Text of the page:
A record number of 77 nations (per 10 January 2019) have entered teams to race at the FIS Alpine World Ski Championships 2019 in Åre. By contrast, the first ever FIS World Championships held in Mürren, Switzerland back in 1931 were contested among the Alpine nations and, perhaps surprisingly, Great Britain. At that time, there were a total of 20 participants representing Austria, Switzerland, Germany and Great Britain, nine of them women and 11 men.
It took until the combined Olympic Winter Games and FIS World Ski Championshipsat Cortina d’Ampezzo 1956 for the number of competitors to exceed 100 and the number of nations to pass 10. The growth only began in earnest in the 1990s. From Salbaach (Austria) 1991 to Morioka (Japan) 1993, the number of nations grew from 17 to 38 and has continued to grow ever since.
Entering a team does not necessarily mean that a nation will be at the start in the National Arena. Those who do not directly qualify based on their FIS points will need to compete in the so-called qualification race for slalom and giant slalom in Duved. Unfortunately, most of the racers will not advance. And to race for the medals in the downhill and super-G, there is no qualification race but instead sufficiently low FIS points are required to start.
– The requirement for a certain FIS point level is based on safety considerations. To race in the World Championships speed races, a certain technical ability is required and FIS points are the measure we use for that, said Åke Moänge, Race Office Manager at Åre 2019.
For a sport it is important to have many participating nations. Having a broad-based and culturally diverse alpine skiing family where everyone feels welcome, can develop and learn from each other is a prerequisite for the sport’s future growth. Having a record number of participating nations also fits well with the vision of Åre 2019 which is “to inspire the world to ski”.
– The FIS World Ski Championships are all about a community, about showcasing the sport and demonstrating that it is possible for anyone to ski. Any nation wanting to compete is welcome to Åre 2019. We are looking forward to seeing what the small nations can do and may well be surprised during the Championships, said Niklas Carlsson, CEO of Åre 2019.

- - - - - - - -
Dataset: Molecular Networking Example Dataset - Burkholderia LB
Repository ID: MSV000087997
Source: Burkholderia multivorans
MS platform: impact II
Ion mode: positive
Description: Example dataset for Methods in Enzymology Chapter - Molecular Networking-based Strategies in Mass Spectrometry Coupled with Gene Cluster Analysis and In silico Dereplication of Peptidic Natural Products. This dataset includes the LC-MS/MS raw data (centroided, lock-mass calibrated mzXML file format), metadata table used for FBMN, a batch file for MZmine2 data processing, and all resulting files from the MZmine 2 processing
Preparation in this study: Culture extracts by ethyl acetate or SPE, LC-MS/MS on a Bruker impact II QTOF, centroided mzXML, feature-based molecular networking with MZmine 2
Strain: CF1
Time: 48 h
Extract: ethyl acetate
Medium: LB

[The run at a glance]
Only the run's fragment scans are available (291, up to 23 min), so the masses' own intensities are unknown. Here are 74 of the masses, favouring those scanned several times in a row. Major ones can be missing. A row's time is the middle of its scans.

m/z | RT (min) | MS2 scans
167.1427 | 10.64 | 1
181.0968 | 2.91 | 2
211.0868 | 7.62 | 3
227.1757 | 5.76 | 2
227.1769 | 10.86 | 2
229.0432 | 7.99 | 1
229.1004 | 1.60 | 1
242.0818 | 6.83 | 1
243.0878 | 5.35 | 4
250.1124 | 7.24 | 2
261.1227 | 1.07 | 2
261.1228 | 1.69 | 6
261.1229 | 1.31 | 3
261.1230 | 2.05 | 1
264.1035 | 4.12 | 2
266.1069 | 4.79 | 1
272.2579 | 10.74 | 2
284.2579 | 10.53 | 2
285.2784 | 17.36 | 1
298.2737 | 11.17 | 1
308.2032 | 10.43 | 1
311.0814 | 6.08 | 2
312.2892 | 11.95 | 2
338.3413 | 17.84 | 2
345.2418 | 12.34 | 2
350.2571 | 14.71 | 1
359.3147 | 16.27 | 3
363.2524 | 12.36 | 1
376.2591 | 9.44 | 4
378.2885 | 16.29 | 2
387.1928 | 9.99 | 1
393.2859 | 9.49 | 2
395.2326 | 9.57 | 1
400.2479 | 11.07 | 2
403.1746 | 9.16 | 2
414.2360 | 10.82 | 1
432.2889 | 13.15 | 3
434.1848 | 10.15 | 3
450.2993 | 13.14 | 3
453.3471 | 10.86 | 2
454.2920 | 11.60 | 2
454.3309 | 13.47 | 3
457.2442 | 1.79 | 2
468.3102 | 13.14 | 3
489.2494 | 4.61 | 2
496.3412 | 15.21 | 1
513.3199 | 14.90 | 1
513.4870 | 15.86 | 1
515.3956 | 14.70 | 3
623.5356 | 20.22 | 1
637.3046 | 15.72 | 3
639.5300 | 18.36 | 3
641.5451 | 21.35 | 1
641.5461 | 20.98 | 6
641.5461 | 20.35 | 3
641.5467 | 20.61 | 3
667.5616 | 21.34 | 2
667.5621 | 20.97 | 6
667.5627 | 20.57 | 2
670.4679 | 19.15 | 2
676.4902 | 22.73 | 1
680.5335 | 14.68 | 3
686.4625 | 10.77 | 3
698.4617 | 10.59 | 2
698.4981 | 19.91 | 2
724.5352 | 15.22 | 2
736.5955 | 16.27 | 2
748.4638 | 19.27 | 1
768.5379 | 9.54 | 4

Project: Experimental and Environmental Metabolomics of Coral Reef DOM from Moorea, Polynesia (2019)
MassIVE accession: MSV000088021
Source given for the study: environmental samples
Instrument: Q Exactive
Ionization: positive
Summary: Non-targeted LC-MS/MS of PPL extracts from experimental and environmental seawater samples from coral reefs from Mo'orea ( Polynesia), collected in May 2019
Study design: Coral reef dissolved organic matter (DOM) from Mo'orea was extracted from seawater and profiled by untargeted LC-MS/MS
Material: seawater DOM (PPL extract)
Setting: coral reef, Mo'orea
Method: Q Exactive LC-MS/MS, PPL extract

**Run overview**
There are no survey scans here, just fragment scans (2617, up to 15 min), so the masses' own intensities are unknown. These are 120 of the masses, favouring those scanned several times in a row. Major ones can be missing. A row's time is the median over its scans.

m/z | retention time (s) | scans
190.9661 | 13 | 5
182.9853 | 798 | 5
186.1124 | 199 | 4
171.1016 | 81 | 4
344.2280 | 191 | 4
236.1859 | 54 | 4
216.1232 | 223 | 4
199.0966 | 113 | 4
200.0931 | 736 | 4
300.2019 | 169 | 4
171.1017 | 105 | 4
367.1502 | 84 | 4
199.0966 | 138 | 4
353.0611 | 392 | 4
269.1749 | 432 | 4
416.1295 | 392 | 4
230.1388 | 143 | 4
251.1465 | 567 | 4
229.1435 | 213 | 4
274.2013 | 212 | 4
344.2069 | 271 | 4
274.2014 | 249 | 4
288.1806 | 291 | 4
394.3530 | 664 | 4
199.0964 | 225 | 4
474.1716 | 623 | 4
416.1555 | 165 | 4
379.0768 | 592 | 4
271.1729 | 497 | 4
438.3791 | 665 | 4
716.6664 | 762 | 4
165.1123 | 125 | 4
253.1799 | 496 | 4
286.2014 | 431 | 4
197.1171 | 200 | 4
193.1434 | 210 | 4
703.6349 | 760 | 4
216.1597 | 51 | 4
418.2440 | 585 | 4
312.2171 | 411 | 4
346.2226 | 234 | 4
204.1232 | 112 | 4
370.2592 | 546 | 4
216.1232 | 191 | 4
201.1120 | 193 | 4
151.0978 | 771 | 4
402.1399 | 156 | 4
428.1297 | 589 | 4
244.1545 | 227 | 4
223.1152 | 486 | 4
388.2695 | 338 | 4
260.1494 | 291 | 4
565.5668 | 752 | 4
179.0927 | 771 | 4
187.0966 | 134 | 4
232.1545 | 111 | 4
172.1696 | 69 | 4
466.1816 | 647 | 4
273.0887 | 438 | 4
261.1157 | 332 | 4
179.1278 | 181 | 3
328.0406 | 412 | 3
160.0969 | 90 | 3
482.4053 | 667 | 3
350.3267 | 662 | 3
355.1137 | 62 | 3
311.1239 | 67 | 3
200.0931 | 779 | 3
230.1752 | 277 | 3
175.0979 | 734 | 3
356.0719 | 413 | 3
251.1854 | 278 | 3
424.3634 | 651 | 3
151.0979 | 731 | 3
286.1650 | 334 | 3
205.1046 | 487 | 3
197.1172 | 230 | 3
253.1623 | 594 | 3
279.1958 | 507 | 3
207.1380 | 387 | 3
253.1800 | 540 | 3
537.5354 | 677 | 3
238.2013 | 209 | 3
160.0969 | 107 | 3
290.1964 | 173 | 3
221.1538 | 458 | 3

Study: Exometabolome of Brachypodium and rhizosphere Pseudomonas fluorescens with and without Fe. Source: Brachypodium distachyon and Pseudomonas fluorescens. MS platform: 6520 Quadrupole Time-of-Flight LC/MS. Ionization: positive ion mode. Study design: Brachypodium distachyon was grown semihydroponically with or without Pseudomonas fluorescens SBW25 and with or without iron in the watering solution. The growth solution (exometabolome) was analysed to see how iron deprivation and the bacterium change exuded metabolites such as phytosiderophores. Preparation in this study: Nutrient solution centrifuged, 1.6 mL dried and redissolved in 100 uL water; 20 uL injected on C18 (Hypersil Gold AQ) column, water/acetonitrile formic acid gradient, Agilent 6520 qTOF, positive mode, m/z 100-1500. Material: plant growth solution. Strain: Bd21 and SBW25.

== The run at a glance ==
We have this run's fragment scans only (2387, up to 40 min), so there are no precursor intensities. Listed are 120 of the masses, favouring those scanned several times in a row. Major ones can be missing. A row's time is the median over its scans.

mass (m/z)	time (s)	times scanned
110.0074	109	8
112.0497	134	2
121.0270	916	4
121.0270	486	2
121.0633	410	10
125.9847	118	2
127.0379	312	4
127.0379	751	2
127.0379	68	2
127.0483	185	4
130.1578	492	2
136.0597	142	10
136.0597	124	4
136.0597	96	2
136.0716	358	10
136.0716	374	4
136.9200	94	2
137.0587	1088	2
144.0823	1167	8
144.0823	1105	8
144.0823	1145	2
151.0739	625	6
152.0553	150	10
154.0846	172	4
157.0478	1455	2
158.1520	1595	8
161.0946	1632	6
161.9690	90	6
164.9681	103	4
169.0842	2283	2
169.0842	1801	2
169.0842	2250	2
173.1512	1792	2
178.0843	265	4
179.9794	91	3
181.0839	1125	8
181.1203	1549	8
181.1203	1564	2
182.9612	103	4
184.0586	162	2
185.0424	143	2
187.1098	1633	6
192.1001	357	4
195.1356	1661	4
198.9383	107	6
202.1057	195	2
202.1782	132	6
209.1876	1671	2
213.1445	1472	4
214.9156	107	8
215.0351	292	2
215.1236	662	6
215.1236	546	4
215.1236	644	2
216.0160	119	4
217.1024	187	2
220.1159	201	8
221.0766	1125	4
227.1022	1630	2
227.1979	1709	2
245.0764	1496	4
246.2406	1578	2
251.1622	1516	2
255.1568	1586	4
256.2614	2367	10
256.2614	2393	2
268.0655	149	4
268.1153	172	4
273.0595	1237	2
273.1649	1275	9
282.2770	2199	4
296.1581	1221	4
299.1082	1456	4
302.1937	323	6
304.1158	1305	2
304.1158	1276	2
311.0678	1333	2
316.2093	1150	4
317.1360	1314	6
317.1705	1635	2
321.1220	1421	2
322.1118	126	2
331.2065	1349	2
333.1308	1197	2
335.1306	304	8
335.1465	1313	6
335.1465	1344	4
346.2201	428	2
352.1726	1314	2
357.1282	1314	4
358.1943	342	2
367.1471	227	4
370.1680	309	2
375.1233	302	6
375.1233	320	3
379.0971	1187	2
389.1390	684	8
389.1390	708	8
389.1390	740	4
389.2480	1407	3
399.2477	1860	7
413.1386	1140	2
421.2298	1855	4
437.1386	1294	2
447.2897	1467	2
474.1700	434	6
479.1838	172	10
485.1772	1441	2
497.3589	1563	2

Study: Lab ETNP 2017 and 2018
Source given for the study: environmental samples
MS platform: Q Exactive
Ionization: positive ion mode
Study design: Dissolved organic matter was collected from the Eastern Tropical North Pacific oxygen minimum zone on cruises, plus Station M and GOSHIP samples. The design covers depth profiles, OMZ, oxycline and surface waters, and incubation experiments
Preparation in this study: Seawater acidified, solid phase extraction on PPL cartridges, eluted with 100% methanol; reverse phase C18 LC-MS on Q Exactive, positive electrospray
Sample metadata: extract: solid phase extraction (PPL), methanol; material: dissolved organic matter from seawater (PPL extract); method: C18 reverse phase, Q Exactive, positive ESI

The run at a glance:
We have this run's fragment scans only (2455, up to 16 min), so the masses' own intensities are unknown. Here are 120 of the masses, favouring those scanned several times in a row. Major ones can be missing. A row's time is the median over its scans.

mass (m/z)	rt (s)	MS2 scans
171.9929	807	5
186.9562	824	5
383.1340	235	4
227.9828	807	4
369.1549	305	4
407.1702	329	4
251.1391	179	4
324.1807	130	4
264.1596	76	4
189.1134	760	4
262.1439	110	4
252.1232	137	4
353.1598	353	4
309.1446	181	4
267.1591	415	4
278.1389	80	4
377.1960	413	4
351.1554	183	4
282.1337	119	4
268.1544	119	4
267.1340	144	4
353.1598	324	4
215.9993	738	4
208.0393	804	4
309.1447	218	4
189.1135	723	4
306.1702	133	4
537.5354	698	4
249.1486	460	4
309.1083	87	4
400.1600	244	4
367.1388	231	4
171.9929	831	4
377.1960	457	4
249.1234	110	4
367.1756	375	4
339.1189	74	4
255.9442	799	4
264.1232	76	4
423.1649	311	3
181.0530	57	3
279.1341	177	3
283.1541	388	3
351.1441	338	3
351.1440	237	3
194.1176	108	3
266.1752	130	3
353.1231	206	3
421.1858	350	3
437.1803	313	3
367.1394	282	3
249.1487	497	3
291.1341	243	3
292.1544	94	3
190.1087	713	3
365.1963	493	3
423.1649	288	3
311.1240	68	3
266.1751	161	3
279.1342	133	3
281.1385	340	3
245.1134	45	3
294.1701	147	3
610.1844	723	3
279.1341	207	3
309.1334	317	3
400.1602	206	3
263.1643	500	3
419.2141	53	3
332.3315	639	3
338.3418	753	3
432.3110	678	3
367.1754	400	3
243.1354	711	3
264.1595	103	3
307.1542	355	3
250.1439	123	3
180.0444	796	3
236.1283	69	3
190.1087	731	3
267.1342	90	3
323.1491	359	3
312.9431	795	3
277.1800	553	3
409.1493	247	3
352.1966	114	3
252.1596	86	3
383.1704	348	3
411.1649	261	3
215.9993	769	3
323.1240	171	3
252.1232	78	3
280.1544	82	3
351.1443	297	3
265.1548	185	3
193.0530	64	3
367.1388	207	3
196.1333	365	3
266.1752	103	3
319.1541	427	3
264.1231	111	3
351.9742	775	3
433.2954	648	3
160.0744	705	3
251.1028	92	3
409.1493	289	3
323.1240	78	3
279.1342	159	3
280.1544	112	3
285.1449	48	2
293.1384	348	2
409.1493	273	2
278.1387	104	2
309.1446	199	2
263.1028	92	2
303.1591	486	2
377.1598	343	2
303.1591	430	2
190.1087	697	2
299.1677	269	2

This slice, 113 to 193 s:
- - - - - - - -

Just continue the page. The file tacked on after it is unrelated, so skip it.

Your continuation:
Among the nations that have submitted their application are Jordan, Thailand and Tajikistan, none of which has participated in a World Ski Championships before the 2019 Championships.
Facts and Figures – Qualification Races and FIS Points
In both technical events for ladies and men (i.e. slalom and giant slalom), everyone not qualified based on their FIS points or World Cup results must compete in the qualification race in Duved to participate in the medal event.
A total of 100 racers will be at the start in the National Arena. The best 50 will qualify on the basis of their results in the World Cup or FIS points. The remaining 50 will be based on the results of the qualification race. In the medal events in Åre, the best 60 racers from the first race will qualify for the second run.
In the speed events (super-G and downhill), a racer is required to have less than 80 FIS points in each respective event. To start in the alpine combined, a maximum of 140 FIS points in the alpine combined rankings are allowed in addition to a maximum of 80 FIS points in the downhill.
The FIS Points are calculated so that the lower the points, the better the racer. 0.00 equates to the highest ranking. As of 10 January 2019, the male with 80 FIS Points in Downhill is ranked 511thin the world.
Selected participating nations
Andorra, Armenia, Austria, Belarus, Chile, Cyprus, Denmark, France, Georgia, Ghana, Greece, Great Britain, Haiti, Iran, Israel, Jordan, Kenya, Latvia, Lithuania, Madagascar, Malta, Morocco, Nepal, Norway, Peru, Portugal, Spain, South Africa, Thailand, Timor, Uzbekistan, Venezuela
For the complete list of entries (nations), click here and go to Participating Nations.